VANCOUVER, British Columbia, Feb 5 (Reuters) – A controversy over marijuana did not stop Canadian snowboarder Ross Rebagliati from winning a gold medal in the 1998 Olympics, but it may be enough to keep him from going to this year’s competition in Salt Lake City as a spectator.

Rebagliati, whose medals will be on display in Utah, has run afoul of U.S. law that lets immigration officials bar entry for foreign citizens who have admitted past drug use, even if they have never been arrested or convicted of a crime.

Rebagliati, 30, and retired from Olympic competition, said he found out last month he was on a list of people barred from entry, when a U.S. immigration officer refused to let him to go to Las Vegas on a business trip and warned he could be arrested if he attempted to enter the United States again.

“It is frustrating, that’s for sure,” Rebagliati told CBC Radio.

The U.S. Immigration and Naturalization Service said on Friday that people without criminal convictions can submit drug test evidence “to prove they’re clean.” But Rebagliati has told reporters that will not help him in time to attend the games that open on Friday.

The Whistler, British Columbia, resident shot to fame in the 1998 Winter Games in Nagano, Japan when he won the first-ever Olympic gold medal in snowboarding competition, only to have the medal taken away when a post-race drug test found traces of marijuana in his blood.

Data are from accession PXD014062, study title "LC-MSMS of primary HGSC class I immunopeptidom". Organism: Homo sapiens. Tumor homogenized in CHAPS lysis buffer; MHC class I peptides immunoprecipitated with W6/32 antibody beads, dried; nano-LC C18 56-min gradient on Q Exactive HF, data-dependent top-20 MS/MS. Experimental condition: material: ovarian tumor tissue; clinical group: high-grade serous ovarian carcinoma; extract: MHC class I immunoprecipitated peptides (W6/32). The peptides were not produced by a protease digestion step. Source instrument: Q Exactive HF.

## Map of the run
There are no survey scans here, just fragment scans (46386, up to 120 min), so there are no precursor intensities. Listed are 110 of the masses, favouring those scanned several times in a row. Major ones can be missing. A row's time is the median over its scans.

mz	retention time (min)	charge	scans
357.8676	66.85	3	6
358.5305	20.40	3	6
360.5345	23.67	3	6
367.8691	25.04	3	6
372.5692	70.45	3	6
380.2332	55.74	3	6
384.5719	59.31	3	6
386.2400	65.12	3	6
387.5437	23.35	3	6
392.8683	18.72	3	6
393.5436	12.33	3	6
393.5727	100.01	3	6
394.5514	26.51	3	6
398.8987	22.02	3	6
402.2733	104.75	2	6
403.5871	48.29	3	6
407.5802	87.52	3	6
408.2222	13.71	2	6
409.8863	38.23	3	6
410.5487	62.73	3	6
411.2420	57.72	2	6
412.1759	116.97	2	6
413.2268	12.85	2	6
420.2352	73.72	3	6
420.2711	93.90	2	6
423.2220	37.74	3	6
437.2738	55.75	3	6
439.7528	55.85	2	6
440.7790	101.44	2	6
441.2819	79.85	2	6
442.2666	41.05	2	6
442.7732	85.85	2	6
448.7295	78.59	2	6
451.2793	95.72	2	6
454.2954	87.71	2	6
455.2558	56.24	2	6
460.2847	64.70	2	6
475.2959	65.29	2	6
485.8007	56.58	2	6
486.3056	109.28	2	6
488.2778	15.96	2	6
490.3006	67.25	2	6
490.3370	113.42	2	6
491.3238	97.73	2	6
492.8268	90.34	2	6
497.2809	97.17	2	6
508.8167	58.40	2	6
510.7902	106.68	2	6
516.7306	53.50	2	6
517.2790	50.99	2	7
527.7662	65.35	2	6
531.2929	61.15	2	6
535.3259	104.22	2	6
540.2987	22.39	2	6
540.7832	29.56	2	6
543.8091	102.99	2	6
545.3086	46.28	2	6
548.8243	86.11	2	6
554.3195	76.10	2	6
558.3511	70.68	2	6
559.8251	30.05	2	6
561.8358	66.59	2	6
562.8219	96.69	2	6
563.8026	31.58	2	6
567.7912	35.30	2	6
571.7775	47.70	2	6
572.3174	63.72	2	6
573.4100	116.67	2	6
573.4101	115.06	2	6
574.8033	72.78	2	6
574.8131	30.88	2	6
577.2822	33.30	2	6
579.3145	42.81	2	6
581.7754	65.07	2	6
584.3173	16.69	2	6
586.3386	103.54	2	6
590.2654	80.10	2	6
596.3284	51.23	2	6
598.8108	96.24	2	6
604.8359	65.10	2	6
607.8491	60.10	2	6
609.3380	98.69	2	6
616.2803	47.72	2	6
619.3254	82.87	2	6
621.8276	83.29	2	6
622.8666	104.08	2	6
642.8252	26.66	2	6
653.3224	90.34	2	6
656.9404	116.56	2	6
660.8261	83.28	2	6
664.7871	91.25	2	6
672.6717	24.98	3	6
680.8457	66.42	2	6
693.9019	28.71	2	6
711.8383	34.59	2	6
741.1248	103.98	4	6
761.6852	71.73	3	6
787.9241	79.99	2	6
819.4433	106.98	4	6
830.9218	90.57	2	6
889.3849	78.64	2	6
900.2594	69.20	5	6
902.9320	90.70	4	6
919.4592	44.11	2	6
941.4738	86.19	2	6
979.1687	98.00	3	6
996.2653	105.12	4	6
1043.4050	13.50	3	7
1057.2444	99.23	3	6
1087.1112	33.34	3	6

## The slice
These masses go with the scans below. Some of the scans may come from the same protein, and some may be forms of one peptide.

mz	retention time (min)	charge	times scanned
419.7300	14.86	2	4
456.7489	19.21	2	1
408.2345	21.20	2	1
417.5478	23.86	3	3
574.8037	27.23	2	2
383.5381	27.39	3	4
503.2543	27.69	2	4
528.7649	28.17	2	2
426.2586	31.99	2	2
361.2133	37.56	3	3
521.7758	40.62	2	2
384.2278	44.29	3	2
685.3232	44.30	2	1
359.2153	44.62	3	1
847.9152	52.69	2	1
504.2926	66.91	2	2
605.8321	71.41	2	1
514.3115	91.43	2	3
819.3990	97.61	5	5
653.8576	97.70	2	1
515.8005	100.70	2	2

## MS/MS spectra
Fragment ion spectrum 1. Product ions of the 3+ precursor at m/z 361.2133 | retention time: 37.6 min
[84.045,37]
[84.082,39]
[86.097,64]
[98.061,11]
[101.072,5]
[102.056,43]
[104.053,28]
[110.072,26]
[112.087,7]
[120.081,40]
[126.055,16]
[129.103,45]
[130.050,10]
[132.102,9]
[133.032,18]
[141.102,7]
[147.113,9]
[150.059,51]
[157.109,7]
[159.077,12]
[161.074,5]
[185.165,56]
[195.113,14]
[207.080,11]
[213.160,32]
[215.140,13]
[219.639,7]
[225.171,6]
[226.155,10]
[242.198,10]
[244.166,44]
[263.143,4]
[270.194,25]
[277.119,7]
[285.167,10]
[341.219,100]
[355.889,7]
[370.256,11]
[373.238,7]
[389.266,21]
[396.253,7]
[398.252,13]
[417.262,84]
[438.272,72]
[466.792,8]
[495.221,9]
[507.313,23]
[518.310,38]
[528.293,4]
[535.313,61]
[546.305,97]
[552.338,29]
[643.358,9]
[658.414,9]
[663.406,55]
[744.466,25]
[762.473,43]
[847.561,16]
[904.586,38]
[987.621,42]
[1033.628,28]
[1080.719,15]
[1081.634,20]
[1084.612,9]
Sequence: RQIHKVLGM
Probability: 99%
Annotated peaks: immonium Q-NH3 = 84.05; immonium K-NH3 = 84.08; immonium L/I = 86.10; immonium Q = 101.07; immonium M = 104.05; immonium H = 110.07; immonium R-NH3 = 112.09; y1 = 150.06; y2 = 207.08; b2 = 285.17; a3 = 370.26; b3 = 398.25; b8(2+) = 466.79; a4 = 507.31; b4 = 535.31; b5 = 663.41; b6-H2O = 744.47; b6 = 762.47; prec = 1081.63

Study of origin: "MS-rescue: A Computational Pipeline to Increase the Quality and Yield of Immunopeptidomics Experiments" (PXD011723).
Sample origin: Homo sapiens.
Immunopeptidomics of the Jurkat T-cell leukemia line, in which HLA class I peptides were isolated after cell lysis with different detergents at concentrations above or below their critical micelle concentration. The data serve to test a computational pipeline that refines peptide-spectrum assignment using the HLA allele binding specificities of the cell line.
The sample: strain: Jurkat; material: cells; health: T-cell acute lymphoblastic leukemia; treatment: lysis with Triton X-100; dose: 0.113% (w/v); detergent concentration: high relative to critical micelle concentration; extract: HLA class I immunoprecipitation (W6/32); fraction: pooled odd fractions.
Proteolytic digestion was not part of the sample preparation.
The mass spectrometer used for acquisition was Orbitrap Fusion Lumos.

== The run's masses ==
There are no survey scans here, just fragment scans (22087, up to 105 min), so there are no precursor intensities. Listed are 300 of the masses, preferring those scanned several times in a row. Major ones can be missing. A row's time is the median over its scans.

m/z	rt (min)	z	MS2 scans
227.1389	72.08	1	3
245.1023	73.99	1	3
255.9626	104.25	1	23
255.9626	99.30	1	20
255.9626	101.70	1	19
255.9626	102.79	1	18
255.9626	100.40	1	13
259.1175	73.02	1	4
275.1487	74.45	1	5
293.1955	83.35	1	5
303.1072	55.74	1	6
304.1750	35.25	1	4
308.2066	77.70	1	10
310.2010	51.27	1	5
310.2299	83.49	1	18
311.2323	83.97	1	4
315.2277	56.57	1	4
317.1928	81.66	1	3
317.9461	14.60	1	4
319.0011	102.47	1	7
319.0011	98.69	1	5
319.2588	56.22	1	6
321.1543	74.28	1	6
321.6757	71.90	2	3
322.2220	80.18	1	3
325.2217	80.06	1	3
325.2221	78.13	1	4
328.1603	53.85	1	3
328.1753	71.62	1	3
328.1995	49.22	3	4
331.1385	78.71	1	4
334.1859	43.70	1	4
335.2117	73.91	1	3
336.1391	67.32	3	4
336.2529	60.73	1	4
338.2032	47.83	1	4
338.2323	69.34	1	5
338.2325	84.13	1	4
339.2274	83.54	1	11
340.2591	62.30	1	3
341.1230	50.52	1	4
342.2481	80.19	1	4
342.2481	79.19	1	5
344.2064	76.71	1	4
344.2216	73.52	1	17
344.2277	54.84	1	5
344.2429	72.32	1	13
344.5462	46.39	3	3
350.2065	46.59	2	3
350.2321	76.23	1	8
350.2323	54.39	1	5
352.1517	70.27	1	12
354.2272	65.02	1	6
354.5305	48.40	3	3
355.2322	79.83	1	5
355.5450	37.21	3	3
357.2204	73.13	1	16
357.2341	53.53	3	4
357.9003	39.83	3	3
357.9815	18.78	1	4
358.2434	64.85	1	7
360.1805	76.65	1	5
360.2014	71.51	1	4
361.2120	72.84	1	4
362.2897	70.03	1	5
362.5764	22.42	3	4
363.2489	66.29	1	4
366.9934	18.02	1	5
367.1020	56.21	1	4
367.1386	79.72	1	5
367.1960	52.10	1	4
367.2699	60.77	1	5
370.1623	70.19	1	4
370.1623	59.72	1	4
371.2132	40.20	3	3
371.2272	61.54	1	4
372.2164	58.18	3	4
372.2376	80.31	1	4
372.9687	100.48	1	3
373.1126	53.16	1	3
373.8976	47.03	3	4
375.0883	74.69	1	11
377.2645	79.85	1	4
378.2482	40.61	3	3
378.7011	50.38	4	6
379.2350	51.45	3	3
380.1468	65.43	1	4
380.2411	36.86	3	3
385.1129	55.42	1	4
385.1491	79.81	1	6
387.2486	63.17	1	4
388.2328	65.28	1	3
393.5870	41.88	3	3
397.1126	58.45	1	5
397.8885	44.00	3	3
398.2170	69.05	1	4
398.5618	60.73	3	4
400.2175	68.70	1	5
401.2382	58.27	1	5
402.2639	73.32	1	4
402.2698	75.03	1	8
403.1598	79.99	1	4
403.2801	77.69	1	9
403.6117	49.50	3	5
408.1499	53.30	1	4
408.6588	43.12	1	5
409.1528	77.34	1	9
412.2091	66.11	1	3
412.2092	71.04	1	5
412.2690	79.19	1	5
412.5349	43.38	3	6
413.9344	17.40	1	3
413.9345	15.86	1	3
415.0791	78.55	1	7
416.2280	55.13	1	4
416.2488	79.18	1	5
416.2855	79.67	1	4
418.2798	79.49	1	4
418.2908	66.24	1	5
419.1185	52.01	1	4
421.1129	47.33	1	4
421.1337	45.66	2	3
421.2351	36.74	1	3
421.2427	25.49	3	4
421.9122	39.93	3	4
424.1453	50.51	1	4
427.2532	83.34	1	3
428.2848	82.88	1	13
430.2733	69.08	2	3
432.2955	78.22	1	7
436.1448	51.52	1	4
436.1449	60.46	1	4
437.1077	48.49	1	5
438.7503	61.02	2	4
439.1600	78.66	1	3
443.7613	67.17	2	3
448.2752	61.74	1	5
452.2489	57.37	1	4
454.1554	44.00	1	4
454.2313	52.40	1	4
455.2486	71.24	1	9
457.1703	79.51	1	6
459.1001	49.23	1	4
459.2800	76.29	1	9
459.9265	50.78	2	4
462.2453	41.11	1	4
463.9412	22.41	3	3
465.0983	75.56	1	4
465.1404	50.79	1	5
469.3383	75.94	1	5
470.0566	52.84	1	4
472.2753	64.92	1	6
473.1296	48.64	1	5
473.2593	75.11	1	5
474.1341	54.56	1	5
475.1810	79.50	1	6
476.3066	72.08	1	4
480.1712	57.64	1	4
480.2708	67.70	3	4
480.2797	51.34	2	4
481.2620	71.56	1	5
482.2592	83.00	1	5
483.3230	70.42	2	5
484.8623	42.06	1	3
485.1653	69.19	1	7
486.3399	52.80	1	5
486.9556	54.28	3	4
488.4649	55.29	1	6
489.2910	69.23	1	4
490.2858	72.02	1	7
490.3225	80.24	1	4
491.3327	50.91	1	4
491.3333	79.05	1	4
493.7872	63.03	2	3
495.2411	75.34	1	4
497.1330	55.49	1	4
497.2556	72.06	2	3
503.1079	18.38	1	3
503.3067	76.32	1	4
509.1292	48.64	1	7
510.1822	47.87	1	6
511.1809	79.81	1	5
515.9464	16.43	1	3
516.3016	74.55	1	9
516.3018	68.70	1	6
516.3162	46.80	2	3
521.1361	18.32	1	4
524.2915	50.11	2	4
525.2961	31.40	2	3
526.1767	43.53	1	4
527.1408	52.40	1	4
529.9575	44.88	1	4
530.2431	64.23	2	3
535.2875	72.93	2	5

An International Olympic Committee arbitration panel quickly restored the medal because there had never been an agreement between the IOC and the International Ski Federation that marijuana should be treated as a banned substance.

Rebagliati said at the time he had given up smoking pot before he decided to compete in the Olympics. He argued the drug traces in his blood probably came from second-hand smoke at a party he attended in Whistler before traveling to Japan.

Canadian officials will have Rebagliati’s medals on display at the Canadian pavilion in Salt Lake City, and an audio recording of his voice is scheduled to be played during the snowboarding competition.